It was depressing.

So when I came across Marie Kondo's book, The Life-Changing Magic of Tidying-Up, at my local library, I grabbed it up eagerly. I knew we needed help, and something had to change.

Okay, let's start with the caveats. Marie Kondo is Japanese. All of her clients are Japanese, and it is obvious that all of her experience with organizing and decluttering is heavily influenced by her culture (sometimes I had images of neon flashing Hello Kittys or big-bellied Buddhas speaking to their underwear coming through her advice). Not everything she says or does translates perfectly to an American home. She never addresses how to handle holiday decorations, her aesthetic is clearly much more spare and modern than most Americans are comfortable with (unless you really dig that minimalist, modern look, which is cool if you do, but I find it depressing), and she does NOT have kids. Or a husband, as far as I can tell.

And yeah, if I didn't have a husband and kids, I'd like to think my little apartment would be sparkling clean all the time.

BUT, caveats aside, I literally found this book to be LIFE CHANGING! I know, it sounds extreme. Let me see if I can explain.

Kondo has developed and perfected a method (the "KonMarie" method) for organizing and tidying that she guarantees, if followed, will lead to life-long organization. She claims that she has a 100% success rate, and that none of her clients have ever relapsed. You can't argue with numbers like that, so I was more than game to try out her method.

She has five categories of things to declutter and organize:

1.) Clothes
2.) Books
3.) Papers (Files, etc.)
4.) All Other Objects
5.) Sentimental Things

To follow her method completely, you must tackle each of these categories in order (the order is very important to her), and proceed to throw out or keep items based on the criteria of whether or not it brings you joy. Then you organize only the possessions that bring you joy in a logical way where everything has a place. She goes into much more detail in the book with suggestions and tips I don't have space to discuss here, some of which I found super helpful, and some of which I'm going to ignore completely (she had some super extreme and ridiculous suggestions, I just looked past those).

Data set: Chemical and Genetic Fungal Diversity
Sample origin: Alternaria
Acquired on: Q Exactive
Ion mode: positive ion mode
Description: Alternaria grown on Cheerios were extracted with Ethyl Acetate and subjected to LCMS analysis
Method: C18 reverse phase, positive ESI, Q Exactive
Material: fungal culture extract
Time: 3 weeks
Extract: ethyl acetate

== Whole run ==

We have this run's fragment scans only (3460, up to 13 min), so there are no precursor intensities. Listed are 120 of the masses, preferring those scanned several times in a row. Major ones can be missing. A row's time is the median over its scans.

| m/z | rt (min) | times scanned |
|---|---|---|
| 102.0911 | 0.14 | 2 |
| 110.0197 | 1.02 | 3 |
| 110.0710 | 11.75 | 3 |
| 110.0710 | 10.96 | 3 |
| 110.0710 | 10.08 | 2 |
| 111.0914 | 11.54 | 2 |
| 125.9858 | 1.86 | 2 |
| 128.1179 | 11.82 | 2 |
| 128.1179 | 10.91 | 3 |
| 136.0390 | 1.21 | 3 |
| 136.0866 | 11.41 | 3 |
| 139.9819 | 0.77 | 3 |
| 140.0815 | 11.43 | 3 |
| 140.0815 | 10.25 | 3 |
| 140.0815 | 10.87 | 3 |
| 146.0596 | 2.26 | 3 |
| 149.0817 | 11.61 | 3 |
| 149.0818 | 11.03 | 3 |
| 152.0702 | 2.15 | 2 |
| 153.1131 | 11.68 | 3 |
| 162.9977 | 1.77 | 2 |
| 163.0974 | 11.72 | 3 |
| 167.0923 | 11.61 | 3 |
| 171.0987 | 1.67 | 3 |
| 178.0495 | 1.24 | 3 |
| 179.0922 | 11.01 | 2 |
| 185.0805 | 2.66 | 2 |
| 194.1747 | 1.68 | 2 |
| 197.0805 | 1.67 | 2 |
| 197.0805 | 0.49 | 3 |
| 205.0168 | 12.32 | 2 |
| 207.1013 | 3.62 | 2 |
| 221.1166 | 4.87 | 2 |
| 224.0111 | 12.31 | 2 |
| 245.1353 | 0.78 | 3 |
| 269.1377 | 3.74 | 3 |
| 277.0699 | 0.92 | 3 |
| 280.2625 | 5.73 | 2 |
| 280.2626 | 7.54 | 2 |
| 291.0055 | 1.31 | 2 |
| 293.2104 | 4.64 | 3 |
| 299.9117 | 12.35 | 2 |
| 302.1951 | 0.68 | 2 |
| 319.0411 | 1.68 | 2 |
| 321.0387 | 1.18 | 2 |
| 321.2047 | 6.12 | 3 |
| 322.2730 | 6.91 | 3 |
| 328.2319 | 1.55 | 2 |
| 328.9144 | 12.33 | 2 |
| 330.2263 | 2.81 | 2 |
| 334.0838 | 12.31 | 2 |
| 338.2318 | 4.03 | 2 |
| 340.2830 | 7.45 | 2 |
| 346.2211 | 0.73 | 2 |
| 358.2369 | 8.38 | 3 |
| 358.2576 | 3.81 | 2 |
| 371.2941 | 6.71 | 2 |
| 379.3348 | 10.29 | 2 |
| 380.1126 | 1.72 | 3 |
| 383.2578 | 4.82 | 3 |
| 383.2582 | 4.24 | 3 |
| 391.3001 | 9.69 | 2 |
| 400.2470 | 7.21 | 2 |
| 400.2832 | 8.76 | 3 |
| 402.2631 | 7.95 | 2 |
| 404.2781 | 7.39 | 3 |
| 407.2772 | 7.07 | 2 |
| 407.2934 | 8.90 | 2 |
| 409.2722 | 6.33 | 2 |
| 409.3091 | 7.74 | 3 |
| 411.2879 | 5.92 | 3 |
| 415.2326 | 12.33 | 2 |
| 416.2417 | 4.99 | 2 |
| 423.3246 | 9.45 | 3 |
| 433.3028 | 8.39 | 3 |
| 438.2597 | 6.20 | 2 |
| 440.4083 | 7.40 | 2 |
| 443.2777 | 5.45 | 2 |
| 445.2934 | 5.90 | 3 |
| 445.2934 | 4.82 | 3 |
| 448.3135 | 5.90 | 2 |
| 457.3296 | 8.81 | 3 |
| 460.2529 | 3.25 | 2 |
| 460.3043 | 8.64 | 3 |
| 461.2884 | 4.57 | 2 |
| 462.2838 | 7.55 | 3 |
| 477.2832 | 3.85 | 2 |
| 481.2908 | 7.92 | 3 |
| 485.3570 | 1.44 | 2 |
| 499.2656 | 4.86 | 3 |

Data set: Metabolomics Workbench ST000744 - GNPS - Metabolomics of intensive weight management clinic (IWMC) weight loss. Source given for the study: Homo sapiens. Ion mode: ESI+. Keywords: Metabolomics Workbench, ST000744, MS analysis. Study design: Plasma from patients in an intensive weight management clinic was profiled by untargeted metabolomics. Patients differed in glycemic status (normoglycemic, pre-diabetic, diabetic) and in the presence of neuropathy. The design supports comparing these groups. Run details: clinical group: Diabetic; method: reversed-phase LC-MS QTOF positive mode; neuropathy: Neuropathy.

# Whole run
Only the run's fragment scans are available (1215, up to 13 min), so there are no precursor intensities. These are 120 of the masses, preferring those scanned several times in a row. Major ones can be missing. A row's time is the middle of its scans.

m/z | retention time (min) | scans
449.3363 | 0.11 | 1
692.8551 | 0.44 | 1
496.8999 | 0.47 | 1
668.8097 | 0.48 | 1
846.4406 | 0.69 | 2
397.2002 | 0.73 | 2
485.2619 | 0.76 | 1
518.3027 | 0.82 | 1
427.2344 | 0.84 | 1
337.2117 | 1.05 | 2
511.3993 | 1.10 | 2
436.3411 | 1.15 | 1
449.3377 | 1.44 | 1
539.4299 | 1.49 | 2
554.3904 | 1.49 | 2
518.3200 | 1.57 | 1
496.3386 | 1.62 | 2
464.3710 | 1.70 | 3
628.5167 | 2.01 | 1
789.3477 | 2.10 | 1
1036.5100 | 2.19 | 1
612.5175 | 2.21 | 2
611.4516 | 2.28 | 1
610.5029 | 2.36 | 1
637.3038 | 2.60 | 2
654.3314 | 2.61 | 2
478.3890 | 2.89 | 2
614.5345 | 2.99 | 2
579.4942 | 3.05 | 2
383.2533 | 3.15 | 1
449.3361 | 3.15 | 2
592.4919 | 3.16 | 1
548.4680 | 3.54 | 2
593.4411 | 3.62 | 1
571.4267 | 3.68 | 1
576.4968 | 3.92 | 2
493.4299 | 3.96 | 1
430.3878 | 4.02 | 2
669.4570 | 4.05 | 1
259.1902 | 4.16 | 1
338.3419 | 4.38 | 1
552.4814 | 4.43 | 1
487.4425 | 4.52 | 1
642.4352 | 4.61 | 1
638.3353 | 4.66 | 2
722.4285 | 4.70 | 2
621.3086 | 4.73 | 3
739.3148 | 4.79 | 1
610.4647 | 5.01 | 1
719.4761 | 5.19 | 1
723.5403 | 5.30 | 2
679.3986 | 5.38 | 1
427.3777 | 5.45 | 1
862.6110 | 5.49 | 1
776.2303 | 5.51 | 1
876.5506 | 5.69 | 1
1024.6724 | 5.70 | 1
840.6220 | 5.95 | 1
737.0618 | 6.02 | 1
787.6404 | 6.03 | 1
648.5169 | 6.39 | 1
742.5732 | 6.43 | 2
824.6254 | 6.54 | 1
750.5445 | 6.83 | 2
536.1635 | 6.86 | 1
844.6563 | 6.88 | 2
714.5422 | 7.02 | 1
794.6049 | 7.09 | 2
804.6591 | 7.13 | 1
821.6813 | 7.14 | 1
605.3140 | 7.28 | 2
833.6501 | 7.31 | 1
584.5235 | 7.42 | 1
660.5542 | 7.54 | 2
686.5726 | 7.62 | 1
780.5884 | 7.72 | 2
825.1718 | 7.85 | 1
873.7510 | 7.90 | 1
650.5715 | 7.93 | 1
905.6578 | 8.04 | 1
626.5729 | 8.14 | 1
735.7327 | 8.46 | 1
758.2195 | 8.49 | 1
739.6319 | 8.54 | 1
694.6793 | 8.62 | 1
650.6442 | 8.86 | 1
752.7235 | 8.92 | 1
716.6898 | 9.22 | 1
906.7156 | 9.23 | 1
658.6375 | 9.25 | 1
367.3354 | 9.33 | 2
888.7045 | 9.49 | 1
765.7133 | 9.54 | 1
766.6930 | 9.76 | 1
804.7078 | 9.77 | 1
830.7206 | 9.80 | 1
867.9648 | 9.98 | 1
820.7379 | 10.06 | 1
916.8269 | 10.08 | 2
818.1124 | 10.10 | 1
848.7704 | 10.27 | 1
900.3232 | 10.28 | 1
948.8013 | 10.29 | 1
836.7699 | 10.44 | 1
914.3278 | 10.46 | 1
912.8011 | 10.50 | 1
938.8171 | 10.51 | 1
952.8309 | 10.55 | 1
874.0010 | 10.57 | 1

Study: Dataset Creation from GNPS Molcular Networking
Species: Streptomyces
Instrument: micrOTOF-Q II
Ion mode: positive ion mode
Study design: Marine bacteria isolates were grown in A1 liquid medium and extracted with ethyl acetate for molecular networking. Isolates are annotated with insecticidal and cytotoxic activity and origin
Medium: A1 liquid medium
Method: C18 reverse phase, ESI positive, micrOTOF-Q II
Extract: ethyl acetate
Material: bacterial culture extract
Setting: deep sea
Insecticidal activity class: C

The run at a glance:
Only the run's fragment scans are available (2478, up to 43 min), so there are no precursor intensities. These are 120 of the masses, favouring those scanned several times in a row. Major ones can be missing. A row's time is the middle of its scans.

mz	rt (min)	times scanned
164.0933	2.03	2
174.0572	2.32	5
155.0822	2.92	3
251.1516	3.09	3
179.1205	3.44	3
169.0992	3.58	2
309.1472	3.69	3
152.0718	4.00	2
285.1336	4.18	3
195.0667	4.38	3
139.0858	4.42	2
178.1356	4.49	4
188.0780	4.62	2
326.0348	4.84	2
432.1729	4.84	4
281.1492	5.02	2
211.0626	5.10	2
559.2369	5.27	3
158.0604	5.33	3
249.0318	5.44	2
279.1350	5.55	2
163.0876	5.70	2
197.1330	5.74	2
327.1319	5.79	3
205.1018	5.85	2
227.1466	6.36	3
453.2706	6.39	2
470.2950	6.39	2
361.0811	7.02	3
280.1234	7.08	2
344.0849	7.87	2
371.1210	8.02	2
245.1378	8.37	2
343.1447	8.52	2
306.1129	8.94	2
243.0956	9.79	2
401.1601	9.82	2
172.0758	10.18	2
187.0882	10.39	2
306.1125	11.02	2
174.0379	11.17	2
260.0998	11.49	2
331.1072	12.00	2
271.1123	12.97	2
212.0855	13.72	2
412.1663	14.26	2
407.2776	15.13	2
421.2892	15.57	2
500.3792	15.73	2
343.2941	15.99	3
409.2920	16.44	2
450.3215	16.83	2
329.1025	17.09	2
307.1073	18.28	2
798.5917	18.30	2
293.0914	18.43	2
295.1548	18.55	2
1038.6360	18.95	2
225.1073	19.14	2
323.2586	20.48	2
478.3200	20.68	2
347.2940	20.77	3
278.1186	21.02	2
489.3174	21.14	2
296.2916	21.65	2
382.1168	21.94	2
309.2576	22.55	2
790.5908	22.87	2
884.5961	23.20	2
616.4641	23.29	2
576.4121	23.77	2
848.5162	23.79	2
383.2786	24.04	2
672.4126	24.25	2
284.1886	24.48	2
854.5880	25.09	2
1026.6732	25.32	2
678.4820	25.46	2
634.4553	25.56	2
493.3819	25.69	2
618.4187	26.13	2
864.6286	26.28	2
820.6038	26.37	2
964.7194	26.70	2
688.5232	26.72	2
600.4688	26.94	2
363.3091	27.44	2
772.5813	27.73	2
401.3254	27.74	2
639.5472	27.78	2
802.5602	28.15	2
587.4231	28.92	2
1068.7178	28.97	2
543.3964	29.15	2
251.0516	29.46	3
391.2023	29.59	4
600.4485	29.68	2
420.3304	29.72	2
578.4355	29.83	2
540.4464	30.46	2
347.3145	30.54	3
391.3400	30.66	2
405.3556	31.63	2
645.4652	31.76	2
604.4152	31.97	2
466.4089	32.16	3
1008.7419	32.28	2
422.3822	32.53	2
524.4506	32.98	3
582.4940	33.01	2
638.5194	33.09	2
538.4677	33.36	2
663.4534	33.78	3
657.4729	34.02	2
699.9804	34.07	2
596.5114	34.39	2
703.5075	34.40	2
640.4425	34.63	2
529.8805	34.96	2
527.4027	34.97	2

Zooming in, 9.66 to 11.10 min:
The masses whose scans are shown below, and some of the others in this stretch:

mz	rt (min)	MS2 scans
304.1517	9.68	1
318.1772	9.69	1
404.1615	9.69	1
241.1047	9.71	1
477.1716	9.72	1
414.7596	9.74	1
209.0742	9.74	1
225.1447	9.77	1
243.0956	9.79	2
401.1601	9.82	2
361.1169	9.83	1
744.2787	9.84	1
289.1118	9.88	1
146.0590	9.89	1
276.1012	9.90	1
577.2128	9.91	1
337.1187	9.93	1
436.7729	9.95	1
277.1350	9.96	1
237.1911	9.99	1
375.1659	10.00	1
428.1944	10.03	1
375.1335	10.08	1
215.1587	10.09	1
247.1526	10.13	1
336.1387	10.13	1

As soon as I finished the book, I jumped into my own decluttering project, sticking as close to her method as I found practical. So far I've worked my way through my clothes and books (the story of my books deserves it's own post), and I'm working through my papers, but this is a HUGE project. It is going to take months to finish, but this process has already been so transformative for me. I've had so many epiphanies, finally internalized lessons I've heard all my life but never taken to heart, and learned things about myself as well. Really, I am not over exaggerating when I say the process of organizing my home has been life-changing.

Here are a few of the epiphanies I've had through this experience:

A House of Order
When I think about my home, this home that I am creating, and the ideal home I want to have, certain words come to mind. PEACE is a big one. JOY is another one. I want a home that is peaceful, calm, filled with joy and light and happy memories. And when I imagine what this home looks like, clutter is not a part of it. This home isn't obsessively clean, or stark and bare (no home with children should be), but it is a home where things have a place, and they are generally kept in place. I want a house of order, and this process has helped me focus that vision and bring it closer to reality.

"Joy" as a Material Philosophy
I've been searching for a philosophy about how to relate to material possessions. Our consumer culture focuses very much on "More! More! More!" and sometimes it's hard not to feel that pull. However I think we all recognize that's not a healthy way to think about things. The philosophy in my home growing up was "Necessity vs. Want," and while I think this is a much healthier view of things, I've talked before about how sometimes there is a fuzzy line between needs and wants, and this wasn't providing clear guidance for me. I've dabbled in the Zero Waste Home philosophy (way too stressful for me) and other minimalist philosophies, but ultimately, none of these philosophies really spoke to me.